Being Single as a Vocation to Love
Did God call me to be single for life?
I think one of the most difficult burdens a single person can have is the feeling that one has never been called or chosen. Do I even have a vocation?
When you try to search over the internet, you’d find various answers to this question. Some would say that being single is a vocation just like being married or being a religious. But many sites I have visited bluntly say that being single should never be considered as such and there is no such thing.
No matter what reason may have been given by those who say that being single is not a vocation, the effect is the same. It is painful to hear and to be told again and again.
If God did not call me to be single, where did I go wrong? Should I have been a married person or a religious had I only obeyed God’s calling? And if I have not been called that way, why wasn’t I called by God? What does He want me to do with my life?
It is this feeling that I am in a wrong state in life, somewhere I shouldn’t be. That feeling that while all the other people are being cheered and congratulated for their vocation, I’ve been left out in the midst of a void, without purpose or without meaning in the life I’m living in.
Is this true? How should single people view their current condition?
First of all, I would like to believe that it is quite impossible that God has no plan for my life. And it is also quite impossible to believe that He does not love me.
God is Love. God is Goodness. How could He ever be anything else?
And if God is good, He is good to me. He descended from heaven and died on the cross just for me. How could He not be concerned with my life?
Secondly, it is hard to believe that He has not called me. Throughout my life, I have felt Him calling me, pursuing me, choosing me. He may not have called me to be a nun or to be a wife, but He has called me just the same.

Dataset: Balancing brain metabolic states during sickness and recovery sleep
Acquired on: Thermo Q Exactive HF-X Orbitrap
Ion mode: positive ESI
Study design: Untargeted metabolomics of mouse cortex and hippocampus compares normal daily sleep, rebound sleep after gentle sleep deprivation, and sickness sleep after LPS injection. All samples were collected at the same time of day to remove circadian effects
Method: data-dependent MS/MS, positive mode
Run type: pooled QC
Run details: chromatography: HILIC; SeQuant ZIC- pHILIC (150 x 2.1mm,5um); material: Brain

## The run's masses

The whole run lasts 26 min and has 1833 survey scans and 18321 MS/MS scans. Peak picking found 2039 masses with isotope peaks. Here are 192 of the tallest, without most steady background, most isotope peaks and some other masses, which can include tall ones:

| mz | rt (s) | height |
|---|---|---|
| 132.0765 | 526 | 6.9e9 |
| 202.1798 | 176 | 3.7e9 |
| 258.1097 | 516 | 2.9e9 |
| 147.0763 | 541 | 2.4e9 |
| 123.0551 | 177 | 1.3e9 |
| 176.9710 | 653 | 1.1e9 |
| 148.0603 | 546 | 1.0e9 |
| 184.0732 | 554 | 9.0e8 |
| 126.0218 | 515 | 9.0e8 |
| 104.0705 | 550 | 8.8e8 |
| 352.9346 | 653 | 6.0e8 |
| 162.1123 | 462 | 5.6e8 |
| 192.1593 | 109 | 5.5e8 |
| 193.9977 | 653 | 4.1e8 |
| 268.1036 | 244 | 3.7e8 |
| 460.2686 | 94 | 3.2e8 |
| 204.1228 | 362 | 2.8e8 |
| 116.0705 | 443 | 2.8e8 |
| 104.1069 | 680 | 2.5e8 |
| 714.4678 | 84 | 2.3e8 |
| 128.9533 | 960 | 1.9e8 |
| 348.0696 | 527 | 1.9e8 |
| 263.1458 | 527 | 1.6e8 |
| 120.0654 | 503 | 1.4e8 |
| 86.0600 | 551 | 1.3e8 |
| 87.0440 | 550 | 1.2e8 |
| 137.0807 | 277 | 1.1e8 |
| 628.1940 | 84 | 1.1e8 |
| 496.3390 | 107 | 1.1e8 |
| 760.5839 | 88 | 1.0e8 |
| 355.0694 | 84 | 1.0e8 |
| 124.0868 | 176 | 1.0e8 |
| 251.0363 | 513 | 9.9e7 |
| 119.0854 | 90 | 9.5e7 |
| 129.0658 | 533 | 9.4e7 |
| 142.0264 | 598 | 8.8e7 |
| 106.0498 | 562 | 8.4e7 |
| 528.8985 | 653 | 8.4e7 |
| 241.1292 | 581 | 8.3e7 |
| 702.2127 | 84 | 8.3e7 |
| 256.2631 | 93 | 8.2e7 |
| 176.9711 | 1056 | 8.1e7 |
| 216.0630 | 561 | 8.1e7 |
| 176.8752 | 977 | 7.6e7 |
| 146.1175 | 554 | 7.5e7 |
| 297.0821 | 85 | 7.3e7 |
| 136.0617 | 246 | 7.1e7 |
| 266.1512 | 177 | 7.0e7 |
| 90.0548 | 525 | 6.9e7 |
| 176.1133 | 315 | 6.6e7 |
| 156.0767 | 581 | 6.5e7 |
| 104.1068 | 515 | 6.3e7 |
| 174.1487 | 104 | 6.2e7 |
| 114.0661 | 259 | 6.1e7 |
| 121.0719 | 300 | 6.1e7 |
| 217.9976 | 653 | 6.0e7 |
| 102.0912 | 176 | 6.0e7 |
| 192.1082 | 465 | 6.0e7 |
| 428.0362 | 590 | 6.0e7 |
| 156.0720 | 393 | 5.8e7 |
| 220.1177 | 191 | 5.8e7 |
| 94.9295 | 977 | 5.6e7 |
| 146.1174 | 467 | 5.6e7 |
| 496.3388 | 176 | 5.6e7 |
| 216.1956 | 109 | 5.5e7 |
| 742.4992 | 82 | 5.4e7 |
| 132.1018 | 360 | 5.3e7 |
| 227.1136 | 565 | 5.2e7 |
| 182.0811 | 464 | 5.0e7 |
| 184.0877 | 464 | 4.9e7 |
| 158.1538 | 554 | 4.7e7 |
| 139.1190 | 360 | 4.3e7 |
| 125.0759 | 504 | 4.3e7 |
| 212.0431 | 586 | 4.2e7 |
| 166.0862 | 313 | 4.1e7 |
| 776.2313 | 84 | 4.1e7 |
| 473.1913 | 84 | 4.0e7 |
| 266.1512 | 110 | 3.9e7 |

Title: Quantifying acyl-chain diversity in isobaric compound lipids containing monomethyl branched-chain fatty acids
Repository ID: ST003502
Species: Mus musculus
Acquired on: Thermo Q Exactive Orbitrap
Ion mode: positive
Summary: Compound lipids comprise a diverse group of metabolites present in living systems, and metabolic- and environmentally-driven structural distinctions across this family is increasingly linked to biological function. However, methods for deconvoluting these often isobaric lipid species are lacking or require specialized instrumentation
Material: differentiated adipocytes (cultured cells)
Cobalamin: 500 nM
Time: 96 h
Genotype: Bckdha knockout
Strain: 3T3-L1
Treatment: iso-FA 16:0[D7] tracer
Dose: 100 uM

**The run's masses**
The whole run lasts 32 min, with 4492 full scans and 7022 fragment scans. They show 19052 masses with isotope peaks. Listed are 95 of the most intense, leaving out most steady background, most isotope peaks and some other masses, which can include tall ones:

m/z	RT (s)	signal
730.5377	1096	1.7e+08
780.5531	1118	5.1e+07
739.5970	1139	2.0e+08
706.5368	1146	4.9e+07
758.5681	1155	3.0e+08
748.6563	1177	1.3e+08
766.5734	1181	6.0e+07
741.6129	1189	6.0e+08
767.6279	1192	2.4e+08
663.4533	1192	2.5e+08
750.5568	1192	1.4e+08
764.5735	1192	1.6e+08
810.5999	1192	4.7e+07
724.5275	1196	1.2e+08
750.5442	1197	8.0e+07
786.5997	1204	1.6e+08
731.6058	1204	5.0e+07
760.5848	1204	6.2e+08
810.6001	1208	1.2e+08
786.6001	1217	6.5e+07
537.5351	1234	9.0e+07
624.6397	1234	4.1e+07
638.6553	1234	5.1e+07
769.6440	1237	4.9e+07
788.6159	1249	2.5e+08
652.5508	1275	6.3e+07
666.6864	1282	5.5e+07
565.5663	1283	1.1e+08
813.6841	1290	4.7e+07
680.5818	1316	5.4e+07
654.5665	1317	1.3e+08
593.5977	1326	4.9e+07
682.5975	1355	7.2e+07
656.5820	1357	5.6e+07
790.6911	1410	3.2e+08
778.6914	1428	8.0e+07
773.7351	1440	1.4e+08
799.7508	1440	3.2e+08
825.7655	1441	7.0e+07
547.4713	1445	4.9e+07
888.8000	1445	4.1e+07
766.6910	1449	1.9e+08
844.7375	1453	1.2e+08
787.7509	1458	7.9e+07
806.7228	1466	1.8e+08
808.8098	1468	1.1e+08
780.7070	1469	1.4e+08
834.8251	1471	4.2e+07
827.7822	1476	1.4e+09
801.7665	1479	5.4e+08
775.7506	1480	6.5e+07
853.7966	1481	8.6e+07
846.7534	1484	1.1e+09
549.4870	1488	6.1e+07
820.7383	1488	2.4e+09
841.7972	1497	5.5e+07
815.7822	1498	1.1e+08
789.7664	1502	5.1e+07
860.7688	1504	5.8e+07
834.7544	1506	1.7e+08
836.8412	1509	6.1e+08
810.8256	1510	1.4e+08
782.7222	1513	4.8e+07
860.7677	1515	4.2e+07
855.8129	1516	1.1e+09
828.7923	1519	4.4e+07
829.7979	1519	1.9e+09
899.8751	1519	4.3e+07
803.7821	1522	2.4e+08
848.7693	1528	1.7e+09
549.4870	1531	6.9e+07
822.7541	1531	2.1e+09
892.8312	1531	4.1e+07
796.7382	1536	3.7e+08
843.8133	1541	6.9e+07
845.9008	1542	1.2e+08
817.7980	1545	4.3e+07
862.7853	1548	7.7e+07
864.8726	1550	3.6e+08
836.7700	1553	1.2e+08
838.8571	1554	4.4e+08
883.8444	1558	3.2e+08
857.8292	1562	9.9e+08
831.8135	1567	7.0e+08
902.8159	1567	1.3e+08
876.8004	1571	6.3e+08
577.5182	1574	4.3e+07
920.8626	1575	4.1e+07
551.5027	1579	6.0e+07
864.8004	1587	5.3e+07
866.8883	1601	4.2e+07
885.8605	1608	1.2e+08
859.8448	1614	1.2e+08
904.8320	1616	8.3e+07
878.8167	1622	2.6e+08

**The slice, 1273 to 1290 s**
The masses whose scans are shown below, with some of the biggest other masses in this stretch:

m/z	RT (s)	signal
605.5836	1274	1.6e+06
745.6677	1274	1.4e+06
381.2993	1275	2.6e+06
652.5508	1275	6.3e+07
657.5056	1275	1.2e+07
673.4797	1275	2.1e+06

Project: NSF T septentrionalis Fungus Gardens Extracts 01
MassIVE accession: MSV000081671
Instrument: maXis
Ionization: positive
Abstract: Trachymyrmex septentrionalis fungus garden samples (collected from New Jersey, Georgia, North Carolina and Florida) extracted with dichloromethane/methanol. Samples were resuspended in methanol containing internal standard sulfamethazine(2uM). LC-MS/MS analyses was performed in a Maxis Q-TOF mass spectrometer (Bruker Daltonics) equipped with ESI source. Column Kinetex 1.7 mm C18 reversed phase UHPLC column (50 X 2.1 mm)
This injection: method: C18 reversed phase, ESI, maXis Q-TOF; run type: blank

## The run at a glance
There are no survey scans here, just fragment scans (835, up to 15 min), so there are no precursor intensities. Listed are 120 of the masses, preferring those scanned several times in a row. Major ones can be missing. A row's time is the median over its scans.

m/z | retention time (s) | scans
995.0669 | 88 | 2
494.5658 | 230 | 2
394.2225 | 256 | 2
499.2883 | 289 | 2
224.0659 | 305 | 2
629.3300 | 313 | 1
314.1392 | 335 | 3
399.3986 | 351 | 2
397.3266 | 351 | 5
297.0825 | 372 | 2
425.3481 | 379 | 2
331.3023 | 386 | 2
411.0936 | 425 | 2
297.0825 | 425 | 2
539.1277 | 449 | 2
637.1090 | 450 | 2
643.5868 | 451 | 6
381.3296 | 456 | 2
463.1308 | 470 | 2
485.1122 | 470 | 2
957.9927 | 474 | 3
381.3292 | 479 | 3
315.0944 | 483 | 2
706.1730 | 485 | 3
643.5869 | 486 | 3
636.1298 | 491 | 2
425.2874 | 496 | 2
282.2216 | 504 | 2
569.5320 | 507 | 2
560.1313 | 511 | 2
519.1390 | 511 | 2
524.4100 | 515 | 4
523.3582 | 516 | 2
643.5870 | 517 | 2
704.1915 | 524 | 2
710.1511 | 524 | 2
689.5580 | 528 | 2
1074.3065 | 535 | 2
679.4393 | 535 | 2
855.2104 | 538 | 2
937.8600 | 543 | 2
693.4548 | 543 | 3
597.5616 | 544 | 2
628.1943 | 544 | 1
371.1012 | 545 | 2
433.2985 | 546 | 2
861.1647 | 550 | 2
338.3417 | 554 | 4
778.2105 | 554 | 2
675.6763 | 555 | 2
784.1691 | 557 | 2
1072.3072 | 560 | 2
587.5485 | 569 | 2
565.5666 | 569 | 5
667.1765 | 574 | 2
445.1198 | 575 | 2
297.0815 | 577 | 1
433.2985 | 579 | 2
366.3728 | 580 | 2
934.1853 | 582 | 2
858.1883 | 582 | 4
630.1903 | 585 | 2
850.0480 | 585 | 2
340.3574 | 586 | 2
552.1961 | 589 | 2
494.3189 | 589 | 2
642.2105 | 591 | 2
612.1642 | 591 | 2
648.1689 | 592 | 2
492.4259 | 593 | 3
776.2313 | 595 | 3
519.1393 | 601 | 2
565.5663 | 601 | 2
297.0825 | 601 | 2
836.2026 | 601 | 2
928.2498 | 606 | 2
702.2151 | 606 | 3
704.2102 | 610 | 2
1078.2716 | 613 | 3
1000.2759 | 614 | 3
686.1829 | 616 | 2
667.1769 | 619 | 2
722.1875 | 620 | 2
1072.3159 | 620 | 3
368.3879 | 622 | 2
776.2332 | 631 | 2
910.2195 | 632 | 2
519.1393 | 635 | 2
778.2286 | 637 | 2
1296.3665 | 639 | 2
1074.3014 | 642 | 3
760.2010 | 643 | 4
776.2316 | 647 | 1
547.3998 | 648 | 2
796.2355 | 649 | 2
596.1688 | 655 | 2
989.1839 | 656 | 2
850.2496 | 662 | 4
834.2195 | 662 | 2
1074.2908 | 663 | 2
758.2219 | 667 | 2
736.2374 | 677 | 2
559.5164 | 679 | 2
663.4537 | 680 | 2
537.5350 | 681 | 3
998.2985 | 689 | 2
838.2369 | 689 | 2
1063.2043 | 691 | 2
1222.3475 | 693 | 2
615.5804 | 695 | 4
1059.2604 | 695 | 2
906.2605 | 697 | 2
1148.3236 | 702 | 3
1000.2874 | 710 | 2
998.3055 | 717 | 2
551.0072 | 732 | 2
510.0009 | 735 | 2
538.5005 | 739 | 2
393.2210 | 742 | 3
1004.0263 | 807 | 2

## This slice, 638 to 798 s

What then is this call?
The Church teaches that every Christian is called to a life of holiness.
“Therefore in the Church, everyone whether belonging to the hierarchy, or being cared for by it, is called to holiness…” — Lumen Gentium V
You and I are called. Married, religious people…and single people. No one has ever been excluded. Why do we speak as though somebody can be left out? As though God has failed to see and to call someone that He has made in His own image?
“God created man in His own image and likeness: calling him to existence through love, He called him at the same time for love. God is love and in Himself He lives a mystery of personal loving communion. Creating the human race in His own image and continually keeping it in being, God inscribed in the humanity of man and woman the vocation, and thus the capacity and responsibility, of love and communion.” - St John Paul II (Familiaris Consortio)
Before we concern ourselves with whatever state of life we have been called to such as married life or religious life, let us concern ourselves that everyone has been called first to a life of holiness and love.
“Love is the fundamental and innate vocation of every human being” — St John Paul II (Familiaris Consortio, 11)
And so whether you are a nun, a wife or a lay single person, you are being called to love. If you fail to do this, then your vocation as a religious or as a married person would be to no avail. Because such are only avenues by which you could love. And if you do not love, what good would your calling be to you?
In the end, there is still this question that is never easy to answer: “Did God call me to be single and alone?”
I do not know. I’ll never be sure until I get to heaven.
But what I’m certain of is that God has called me to love in the unique circumstances of life that He has allowed me to be in. He has a purpose for me where I am and my life is not meaningless. For as long as I can live a life of holiness and love, my life would never be in vain.
“Do not fear, for I have redeemed you; I have called you by name, you are mine.” — Isaiah 43:1, NRSVCE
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